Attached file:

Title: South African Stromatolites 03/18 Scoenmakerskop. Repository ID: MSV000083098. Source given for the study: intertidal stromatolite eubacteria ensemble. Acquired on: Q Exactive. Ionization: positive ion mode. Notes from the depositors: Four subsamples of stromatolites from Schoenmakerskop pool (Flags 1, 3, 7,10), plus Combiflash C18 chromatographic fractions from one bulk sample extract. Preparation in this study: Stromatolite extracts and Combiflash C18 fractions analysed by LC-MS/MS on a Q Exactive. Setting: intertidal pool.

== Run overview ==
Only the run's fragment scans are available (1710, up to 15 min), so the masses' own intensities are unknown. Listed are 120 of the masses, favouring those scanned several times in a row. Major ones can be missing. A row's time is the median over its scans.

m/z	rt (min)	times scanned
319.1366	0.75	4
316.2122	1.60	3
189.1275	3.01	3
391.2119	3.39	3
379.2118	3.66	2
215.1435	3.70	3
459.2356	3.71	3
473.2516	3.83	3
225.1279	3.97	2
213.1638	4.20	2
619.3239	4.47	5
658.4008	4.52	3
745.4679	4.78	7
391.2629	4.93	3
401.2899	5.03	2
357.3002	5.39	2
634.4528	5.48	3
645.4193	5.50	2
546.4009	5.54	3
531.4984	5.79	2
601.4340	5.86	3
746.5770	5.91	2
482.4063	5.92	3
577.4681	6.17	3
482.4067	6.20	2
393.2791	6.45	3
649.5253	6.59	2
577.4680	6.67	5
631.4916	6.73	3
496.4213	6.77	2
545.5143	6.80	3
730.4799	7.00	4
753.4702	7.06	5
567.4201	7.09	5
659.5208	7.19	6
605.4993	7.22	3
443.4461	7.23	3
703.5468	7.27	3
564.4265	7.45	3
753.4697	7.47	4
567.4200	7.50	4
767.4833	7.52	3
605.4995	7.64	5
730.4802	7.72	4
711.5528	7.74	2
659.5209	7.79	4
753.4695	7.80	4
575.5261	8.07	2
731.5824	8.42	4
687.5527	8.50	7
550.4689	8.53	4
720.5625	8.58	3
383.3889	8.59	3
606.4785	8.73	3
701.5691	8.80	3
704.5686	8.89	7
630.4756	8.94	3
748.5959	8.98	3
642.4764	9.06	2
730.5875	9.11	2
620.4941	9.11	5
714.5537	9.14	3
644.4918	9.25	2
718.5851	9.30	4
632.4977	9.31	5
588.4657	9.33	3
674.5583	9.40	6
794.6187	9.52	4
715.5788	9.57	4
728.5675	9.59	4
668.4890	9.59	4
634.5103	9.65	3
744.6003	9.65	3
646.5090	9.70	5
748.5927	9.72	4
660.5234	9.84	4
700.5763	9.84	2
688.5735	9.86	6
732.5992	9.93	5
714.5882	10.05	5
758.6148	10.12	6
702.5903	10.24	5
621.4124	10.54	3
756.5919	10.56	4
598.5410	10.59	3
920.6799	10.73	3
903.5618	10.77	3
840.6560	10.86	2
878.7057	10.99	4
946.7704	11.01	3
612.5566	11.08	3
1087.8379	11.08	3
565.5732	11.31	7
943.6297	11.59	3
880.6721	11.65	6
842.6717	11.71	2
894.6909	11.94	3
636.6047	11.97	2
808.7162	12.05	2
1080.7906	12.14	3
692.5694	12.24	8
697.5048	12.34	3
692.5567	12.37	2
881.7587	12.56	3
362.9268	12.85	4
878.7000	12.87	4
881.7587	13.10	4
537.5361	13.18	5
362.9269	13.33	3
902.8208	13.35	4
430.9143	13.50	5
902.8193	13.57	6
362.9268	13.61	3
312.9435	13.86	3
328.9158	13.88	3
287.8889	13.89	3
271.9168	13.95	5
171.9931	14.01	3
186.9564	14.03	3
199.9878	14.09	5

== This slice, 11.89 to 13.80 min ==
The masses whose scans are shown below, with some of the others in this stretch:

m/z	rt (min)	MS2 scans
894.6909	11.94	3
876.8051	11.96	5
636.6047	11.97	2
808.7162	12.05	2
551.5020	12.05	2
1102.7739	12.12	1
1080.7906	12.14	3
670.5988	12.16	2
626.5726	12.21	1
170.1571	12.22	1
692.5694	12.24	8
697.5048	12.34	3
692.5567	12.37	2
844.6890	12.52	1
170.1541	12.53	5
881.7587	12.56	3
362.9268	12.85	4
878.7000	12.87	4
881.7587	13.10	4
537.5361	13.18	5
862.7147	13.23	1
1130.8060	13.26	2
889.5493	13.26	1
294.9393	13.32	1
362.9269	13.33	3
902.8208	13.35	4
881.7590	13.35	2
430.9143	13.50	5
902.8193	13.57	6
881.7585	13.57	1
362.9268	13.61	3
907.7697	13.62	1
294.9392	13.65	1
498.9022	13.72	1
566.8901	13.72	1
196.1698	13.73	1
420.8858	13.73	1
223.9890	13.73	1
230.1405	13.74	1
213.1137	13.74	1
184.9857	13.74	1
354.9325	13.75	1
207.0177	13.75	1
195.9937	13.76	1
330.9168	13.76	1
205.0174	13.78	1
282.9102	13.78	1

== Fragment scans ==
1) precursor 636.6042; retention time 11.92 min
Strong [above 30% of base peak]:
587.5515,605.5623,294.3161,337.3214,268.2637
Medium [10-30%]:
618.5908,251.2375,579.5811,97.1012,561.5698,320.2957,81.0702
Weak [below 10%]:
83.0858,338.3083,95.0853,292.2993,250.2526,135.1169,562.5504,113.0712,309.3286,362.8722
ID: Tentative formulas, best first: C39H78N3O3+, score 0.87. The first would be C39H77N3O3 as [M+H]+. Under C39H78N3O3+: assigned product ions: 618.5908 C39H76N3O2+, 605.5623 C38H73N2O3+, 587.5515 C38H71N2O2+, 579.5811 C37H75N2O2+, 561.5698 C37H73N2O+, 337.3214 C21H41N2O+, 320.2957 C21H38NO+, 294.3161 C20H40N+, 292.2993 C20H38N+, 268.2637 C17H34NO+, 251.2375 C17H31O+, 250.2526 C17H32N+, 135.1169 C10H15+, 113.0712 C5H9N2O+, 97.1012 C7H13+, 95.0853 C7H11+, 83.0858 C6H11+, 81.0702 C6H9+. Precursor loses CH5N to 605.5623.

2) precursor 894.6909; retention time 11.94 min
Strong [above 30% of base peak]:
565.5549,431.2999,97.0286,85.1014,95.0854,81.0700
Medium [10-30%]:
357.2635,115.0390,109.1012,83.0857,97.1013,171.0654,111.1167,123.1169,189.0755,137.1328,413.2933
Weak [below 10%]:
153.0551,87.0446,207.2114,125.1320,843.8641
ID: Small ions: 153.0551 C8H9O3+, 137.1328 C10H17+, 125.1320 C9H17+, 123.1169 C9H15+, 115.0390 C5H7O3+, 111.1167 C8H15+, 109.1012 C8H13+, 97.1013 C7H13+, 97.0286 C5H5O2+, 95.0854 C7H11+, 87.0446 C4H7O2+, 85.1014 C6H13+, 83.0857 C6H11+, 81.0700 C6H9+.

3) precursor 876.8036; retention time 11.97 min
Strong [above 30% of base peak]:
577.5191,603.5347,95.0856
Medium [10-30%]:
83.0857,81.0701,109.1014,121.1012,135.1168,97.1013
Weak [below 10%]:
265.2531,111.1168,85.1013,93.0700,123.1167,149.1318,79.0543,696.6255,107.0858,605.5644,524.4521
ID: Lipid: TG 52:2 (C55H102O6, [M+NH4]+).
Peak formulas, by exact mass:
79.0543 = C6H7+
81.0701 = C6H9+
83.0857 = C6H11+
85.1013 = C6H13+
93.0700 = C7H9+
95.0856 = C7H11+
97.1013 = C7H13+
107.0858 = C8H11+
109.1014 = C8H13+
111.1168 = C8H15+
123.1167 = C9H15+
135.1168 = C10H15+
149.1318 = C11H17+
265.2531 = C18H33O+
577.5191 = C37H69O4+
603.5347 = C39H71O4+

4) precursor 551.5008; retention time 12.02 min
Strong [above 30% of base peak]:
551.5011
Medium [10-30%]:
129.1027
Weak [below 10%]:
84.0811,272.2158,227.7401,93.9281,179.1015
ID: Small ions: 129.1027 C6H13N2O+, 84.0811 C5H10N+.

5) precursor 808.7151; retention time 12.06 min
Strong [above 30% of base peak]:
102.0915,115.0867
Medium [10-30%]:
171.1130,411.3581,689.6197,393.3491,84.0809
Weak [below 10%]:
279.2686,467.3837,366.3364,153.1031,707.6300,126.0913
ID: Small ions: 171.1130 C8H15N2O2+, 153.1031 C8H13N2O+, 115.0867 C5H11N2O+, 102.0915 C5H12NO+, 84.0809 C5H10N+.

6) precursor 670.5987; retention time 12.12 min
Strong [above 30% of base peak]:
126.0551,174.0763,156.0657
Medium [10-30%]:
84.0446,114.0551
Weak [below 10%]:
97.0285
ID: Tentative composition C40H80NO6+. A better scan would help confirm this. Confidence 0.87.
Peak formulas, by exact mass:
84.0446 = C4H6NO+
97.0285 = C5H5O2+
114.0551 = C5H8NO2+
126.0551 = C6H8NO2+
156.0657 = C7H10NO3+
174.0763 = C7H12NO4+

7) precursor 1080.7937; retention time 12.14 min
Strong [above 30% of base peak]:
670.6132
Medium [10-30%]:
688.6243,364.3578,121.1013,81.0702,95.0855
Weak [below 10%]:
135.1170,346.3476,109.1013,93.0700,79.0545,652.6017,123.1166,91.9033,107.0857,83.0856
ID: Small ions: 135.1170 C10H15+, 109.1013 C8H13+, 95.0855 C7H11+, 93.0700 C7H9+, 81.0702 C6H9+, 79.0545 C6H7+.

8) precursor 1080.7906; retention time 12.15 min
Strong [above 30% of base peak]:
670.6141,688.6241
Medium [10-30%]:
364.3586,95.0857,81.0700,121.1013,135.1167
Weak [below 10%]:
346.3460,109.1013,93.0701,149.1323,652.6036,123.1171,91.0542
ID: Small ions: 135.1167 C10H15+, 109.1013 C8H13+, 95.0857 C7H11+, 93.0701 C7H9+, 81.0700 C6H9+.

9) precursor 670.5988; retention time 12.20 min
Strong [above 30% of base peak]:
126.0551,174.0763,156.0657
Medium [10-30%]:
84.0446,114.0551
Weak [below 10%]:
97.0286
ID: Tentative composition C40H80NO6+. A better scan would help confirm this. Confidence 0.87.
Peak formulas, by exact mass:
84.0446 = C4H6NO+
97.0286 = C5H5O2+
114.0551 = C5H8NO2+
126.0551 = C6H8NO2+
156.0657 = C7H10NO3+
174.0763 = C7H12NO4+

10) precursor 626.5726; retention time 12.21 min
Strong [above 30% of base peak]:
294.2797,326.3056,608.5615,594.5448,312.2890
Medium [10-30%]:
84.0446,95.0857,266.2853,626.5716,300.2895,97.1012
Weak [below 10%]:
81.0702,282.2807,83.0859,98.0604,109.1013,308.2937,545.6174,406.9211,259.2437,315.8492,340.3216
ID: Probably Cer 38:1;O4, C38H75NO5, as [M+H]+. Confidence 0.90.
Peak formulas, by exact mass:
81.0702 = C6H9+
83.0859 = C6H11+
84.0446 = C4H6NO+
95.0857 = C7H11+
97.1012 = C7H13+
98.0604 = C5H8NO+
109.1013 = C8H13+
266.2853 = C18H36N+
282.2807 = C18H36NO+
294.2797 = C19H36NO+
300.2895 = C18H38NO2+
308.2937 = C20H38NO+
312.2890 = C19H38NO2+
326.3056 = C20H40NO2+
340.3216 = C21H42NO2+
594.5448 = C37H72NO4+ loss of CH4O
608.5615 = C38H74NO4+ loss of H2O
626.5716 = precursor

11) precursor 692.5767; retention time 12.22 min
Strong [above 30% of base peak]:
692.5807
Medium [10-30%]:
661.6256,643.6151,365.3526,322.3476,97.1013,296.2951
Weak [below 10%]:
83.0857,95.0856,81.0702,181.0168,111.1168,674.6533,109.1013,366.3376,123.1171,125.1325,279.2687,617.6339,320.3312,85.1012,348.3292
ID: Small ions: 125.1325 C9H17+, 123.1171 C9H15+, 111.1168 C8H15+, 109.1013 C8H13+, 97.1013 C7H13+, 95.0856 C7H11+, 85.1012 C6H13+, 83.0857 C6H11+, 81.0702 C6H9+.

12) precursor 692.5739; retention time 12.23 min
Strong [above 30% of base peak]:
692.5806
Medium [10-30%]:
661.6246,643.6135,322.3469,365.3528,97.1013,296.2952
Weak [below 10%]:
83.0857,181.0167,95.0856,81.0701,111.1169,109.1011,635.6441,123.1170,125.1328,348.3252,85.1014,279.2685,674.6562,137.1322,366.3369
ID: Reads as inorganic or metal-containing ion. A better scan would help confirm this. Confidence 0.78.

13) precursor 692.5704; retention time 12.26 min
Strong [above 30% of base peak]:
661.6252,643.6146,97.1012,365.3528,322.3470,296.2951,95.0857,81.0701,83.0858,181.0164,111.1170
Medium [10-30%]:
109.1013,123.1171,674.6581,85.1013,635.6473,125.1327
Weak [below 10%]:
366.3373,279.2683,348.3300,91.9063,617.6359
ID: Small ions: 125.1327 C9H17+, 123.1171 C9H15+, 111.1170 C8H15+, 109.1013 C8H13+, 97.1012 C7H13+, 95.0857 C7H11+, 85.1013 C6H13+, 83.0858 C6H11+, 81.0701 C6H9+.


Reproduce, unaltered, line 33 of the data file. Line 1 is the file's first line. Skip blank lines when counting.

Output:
631.4916	6.73	3